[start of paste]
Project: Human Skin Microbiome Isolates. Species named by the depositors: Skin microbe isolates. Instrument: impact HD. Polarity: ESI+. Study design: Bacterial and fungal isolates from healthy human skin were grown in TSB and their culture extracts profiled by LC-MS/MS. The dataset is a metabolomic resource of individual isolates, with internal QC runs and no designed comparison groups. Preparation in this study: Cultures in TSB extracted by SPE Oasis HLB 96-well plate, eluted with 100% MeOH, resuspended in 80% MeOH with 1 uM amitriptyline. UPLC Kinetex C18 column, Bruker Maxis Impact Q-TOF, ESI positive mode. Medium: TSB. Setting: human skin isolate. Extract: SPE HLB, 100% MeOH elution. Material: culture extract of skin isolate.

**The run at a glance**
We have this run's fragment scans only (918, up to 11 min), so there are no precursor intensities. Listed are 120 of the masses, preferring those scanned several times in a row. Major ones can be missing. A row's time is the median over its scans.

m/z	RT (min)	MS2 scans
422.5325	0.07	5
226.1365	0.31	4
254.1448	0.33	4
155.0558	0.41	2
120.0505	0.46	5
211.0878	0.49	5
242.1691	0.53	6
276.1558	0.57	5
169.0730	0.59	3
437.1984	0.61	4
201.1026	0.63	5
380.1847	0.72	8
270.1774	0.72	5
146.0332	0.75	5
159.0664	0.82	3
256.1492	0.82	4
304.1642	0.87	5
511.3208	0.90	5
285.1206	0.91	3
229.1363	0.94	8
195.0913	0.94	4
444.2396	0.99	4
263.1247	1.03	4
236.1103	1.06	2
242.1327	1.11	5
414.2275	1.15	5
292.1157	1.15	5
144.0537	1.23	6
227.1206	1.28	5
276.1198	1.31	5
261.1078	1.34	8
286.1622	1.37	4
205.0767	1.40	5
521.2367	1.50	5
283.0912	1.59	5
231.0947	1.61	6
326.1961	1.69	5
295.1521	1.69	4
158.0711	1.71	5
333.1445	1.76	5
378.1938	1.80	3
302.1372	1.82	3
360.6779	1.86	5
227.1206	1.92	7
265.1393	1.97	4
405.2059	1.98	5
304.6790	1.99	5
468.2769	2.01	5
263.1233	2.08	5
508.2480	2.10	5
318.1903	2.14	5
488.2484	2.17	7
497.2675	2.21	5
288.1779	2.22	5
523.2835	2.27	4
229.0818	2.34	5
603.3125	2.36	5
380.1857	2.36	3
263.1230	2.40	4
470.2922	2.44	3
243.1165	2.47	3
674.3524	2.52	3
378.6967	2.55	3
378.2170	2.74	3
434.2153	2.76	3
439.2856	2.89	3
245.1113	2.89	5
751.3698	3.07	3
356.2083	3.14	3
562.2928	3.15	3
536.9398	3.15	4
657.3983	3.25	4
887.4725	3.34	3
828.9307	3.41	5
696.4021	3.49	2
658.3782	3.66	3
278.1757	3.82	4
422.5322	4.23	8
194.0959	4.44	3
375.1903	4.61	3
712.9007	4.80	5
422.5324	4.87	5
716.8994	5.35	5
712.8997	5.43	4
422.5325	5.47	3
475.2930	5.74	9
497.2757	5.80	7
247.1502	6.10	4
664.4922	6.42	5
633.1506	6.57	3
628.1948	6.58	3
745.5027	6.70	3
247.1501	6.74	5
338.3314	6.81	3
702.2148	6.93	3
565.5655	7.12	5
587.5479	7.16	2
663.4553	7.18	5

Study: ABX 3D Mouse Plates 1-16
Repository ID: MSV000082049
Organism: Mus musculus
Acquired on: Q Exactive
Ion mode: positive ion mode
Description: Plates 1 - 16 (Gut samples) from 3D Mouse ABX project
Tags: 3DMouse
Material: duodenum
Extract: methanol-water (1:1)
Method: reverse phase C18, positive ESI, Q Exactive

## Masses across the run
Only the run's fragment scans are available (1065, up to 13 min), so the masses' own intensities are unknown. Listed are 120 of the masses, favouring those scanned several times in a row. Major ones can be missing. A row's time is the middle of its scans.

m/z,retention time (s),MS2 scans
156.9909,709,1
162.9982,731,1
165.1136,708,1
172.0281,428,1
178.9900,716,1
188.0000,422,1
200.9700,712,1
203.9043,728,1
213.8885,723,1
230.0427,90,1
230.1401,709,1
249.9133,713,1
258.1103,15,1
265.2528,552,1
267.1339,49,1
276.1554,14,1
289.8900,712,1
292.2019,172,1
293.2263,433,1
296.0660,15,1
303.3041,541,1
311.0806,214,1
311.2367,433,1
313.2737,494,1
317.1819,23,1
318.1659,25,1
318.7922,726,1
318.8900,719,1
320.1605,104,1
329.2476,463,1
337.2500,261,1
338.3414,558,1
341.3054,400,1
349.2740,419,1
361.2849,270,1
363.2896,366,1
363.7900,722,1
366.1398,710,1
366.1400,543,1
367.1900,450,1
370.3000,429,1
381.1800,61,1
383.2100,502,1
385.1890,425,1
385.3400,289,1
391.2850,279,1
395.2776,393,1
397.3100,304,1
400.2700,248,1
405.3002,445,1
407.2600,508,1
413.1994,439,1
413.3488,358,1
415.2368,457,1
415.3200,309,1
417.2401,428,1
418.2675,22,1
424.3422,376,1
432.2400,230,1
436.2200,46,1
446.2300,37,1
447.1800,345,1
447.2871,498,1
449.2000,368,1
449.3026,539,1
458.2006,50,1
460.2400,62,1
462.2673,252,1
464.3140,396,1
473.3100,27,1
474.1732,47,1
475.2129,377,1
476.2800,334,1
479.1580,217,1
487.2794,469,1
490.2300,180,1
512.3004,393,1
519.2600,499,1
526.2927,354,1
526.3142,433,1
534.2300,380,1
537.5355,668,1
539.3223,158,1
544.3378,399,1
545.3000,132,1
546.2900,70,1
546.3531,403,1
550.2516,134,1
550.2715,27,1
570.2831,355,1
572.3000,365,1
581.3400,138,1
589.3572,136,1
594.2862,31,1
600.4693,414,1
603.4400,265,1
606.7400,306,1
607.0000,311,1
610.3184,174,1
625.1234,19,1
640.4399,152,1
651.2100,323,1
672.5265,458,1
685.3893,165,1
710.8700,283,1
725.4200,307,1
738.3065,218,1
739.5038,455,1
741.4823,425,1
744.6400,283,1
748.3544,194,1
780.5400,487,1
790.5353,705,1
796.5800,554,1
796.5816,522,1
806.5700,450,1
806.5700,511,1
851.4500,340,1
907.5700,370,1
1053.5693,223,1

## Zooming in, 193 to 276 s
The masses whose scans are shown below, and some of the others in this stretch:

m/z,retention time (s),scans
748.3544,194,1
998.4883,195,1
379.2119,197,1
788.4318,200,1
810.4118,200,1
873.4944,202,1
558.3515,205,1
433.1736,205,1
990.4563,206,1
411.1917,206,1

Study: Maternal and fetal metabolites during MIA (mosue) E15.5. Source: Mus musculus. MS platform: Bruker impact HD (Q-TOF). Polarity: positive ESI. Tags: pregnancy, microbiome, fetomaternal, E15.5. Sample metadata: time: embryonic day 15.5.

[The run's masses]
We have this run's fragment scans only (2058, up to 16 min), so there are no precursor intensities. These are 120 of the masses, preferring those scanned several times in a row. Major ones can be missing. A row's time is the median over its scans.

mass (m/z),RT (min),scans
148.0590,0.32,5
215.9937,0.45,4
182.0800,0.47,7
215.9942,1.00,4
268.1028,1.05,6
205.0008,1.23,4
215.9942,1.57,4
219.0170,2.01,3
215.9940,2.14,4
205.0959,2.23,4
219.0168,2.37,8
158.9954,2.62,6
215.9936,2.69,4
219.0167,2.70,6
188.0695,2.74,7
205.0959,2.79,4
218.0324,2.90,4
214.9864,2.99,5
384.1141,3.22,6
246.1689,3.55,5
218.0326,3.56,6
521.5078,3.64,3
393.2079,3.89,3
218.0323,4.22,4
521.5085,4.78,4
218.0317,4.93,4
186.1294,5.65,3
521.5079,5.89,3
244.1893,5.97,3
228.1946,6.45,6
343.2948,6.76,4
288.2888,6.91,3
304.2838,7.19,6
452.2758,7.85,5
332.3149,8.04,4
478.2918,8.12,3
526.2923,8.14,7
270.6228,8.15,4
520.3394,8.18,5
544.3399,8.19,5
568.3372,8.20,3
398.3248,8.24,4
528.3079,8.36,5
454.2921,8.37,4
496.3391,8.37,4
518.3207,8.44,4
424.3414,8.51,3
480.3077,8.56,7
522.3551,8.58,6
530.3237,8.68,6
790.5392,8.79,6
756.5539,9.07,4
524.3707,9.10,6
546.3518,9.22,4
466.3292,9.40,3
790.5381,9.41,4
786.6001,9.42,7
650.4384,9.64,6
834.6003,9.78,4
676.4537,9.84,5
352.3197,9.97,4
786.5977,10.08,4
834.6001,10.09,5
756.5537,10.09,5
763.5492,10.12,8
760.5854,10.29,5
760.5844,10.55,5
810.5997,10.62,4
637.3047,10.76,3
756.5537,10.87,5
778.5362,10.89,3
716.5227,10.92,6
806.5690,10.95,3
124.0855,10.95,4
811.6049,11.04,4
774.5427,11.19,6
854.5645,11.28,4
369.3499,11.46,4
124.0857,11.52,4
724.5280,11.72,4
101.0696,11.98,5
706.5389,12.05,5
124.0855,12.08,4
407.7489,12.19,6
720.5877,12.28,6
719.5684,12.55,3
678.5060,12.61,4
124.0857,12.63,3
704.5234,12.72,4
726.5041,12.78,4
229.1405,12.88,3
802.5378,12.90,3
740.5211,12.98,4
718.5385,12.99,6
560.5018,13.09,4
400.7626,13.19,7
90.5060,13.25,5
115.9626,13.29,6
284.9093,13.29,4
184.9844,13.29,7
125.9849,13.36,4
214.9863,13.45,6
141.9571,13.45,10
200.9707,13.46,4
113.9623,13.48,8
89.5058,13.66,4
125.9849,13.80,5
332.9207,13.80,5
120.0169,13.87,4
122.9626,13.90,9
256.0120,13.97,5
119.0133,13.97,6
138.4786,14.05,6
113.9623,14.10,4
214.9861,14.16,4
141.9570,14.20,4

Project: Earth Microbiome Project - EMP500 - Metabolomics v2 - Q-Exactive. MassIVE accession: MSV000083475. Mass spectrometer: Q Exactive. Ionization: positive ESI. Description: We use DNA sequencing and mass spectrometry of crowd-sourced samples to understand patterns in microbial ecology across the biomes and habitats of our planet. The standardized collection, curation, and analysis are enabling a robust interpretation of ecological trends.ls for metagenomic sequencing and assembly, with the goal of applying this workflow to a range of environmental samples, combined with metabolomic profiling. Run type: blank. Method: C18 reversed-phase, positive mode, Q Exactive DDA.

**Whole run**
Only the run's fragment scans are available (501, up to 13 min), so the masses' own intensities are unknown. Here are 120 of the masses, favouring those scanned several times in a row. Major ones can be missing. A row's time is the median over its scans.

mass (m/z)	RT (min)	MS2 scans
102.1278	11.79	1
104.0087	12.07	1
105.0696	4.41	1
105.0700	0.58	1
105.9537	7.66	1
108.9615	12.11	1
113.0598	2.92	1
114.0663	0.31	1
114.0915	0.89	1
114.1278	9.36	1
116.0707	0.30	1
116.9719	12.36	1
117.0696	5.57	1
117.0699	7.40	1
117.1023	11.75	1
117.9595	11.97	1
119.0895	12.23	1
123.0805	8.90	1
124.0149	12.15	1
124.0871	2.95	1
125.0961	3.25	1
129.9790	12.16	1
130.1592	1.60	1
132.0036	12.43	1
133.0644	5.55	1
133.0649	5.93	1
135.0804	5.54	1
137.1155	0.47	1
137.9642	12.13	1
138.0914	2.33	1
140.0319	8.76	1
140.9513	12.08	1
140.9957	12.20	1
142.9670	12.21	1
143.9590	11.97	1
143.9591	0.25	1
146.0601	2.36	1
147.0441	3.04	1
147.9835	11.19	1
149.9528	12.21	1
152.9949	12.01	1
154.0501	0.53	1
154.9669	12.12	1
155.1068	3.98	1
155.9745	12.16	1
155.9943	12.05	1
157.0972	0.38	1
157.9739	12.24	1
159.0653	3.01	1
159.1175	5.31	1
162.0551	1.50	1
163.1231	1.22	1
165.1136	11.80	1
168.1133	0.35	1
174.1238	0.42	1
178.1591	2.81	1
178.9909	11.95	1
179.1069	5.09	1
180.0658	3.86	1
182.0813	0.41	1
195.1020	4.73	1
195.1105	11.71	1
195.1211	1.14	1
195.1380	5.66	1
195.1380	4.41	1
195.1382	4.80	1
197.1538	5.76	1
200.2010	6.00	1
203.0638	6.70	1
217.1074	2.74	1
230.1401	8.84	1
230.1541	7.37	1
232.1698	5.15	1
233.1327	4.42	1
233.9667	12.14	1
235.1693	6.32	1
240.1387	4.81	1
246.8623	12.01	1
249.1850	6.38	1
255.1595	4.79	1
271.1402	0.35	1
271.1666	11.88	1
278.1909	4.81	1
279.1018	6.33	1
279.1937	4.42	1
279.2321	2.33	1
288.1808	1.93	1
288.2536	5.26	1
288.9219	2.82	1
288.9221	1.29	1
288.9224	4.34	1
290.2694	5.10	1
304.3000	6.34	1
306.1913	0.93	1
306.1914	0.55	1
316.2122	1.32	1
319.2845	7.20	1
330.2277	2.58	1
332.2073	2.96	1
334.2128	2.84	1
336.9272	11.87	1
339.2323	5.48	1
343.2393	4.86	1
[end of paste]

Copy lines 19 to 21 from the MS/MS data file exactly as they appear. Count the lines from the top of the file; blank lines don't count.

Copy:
159.0664	0.82	3
256.1492	0.82	4
304.1642	0.87	5